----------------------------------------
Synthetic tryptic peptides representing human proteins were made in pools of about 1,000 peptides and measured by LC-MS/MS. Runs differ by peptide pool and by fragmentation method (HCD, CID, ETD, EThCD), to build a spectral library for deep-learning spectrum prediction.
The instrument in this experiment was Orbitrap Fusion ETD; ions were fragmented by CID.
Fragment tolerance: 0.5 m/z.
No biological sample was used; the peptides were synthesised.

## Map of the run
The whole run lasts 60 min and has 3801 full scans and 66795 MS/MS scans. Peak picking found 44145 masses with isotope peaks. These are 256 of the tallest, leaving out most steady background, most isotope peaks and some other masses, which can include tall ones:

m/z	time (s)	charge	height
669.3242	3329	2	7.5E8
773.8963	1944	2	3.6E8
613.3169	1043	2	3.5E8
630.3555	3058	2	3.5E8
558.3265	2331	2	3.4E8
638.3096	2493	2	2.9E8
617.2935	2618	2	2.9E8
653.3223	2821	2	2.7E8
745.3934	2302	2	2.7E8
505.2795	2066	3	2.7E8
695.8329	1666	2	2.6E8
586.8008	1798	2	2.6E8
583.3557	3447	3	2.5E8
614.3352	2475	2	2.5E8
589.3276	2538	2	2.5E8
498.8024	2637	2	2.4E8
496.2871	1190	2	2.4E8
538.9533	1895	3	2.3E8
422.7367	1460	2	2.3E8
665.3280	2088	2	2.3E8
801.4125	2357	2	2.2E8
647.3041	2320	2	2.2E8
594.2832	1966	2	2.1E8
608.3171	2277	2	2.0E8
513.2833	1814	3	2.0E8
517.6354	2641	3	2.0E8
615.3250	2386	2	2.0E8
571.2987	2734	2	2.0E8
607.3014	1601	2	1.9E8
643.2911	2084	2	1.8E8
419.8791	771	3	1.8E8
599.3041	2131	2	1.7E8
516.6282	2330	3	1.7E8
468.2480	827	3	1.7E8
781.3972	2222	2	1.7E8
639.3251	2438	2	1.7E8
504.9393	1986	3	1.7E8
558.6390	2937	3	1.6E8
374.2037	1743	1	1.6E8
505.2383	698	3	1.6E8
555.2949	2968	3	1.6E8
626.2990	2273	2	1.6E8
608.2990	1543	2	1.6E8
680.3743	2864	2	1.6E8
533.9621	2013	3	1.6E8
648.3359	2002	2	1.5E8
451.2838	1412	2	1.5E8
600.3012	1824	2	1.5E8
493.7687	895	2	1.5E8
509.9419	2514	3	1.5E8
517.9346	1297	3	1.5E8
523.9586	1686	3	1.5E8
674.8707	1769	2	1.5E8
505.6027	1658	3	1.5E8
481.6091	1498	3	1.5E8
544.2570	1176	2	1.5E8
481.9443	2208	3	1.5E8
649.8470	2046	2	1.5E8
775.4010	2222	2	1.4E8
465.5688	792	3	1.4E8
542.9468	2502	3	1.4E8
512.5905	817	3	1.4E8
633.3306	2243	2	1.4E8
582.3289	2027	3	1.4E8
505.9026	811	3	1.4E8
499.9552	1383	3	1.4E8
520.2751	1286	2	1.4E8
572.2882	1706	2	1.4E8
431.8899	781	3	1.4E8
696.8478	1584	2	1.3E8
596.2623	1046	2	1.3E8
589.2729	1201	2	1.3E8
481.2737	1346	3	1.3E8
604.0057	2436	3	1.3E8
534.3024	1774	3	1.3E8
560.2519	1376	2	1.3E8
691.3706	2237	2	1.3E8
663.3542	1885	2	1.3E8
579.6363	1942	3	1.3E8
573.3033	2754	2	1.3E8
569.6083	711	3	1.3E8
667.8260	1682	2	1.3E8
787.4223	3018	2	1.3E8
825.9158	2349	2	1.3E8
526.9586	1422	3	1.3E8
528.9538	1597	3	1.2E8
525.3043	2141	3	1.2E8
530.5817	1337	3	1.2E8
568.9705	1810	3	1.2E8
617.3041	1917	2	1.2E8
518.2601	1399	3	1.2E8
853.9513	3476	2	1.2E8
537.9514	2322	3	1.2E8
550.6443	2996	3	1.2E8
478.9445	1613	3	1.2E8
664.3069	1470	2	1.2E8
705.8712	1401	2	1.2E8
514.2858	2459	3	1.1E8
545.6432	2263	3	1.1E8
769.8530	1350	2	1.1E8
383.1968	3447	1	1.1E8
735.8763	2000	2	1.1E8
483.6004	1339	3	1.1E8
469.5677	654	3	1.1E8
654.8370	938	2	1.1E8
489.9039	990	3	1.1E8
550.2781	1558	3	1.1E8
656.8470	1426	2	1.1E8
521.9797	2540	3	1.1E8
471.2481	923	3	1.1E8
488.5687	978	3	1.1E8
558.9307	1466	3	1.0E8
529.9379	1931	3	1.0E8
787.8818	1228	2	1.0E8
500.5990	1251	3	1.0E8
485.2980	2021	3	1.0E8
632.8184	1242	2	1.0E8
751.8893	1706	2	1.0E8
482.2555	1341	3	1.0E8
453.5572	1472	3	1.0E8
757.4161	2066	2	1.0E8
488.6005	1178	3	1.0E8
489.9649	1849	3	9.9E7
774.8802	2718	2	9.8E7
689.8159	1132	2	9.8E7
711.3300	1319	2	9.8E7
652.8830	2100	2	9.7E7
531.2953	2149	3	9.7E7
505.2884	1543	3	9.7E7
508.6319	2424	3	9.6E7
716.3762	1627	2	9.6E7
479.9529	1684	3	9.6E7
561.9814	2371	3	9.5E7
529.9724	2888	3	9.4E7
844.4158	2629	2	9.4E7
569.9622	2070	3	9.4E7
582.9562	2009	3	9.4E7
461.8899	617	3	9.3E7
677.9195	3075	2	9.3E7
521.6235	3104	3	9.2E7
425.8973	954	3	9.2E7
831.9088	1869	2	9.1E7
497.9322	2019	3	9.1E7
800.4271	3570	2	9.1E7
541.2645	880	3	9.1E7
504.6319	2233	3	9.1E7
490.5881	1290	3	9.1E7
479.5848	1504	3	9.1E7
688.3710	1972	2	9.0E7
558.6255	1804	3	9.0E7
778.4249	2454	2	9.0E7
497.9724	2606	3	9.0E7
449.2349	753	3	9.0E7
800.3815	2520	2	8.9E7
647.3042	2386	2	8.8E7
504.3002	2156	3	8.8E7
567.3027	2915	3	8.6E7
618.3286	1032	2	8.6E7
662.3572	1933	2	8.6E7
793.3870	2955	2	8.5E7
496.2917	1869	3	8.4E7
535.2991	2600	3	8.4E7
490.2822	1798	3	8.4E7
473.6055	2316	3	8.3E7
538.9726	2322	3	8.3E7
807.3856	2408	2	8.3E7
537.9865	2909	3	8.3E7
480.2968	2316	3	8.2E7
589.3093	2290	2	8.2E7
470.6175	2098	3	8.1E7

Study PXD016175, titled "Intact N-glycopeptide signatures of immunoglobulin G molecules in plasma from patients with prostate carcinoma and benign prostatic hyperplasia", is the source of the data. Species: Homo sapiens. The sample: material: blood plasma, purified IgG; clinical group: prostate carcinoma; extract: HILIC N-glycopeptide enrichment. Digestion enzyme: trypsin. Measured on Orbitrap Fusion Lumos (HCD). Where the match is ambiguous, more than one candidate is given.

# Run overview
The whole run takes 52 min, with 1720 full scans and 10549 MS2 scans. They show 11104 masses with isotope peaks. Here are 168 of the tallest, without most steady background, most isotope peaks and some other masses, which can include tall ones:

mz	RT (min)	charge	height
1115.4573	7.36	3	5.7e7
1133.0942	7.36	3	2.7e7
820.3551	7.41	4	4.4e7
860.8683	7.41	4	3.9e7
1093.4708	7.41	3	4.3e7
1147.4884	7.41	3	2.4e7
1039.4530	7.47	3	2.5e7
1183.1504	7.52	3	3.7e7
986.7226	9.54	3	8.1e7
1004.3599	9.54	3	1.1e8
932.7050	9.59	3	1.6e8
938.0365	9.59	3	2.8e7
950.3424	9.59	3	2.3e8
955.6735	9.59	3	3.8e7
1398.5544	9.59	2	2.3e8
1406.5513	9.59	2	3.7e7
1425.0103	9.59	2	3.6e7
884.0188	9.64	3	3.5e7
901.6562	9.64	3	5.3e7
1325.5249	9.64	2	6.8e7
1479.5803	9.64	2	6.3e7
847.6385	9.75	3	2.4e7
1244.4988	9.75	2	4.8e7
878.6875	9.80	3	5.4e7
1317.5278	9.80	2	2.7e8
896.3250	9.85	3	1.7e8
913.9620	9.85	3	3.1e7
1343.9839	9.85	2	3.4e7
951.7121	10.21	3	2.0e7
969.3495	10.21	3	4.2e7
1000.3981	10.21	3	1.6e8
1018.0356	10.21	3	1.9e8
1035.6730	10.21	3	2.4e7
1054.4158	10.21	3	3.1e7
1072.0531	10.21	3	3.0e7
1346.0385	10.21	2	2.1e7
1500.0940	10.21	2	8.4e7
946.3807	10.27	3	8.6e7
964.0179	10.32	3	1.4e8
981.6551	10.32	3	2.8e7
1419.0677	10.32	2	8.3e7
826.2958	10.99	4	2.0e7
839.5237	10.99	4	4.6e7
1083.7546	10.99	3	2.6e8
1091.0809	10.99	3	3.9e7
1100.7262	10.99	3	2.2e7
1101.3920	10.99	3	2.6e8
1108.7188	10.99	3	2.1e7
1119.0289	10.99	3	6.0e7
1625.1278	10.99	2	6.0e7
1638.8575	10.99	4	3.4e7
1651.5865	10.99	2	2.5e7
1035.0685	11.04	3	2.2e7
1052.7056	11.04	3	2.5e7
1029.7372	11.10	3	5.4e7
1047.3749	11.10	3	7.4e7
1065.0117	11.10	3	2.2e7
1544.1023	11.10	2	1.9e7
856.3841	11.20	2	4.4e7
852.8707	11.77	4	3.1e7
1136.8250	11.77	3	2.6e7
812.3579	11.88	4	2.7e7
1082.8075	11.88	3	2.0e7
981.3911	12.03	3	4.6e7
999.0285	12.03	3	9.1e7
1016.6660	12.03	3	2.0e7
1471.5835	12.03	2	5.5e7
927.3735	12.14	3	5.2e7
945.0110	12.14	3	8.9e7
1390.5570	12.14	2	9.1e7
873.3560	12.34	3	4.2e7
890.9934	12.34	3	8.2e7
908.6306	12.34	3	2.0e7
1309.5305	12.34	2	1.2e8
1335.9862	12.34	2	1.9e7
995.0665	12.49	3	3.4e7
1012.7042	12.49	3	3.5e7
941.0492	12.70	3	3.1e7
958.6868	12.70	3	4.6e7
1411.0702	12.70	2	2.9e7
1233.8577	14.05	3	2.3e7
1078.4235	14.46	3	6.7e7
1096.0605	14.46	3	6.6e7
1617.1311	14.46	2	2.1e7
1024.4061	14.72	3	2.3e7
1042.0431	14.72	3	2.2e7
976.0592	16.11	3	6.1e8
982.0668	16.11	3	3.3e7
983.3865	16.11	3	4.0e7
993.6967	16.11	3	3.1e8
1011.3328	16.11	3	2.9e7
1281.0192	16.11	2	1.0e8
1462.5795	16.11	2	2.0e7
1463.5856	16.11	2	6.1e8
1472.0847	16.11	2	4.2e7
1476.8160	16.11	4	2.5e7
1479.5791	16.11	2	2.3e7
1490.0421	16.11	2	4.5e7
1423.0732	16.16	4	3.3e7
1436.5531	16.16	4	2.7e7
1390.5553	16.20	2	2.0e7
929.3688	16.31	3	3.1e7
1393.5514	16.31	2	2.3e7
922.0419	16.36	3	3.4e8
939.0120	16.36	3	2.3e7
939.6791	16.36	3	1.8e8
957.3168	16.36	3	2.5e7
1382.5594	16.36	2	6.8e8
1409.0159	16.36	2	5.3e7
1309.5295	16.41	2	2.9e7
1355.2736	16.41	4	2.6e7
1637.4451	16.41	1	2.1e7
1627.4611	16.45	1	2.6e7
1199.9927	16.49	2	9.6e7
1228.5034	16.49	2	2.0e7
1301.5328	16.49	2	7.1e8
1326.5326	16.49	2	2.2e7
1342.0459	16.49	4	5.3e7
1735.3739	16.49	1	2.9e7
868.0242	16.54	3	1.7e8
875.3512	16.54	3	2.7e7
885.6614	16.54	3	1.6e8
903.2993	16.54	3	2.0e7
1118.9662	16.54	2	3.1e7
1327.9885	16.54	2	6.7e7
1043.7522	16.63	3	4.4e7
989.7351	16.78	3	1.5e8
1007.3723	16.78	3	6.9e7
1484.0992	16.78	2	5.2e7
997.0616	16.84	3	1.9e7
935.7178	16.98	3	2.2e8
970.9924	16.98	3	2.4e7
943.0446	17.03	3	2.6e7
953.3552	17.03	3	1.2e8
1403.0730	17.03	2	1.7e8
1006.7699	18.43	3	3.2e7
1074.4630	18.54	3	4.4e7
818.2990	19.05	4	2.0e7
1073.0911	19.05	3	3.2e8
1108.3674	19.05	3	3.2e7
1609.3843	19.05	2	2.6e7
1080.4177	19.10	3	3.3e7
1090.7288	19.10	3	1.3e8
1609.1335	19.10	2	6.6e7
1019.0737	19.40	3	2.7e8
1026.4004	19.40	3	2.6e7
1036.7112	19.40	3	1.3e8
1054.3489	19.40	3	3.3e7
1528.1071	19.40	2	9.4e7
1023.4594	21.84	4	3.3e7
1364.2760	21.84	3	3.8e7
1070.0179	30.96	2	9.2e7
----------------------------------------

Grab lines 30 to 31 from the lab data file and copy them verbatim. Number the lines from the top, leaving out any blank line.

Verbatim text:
594.2832	1966	2	2.1E8
608.3171	2277	2	2.0E8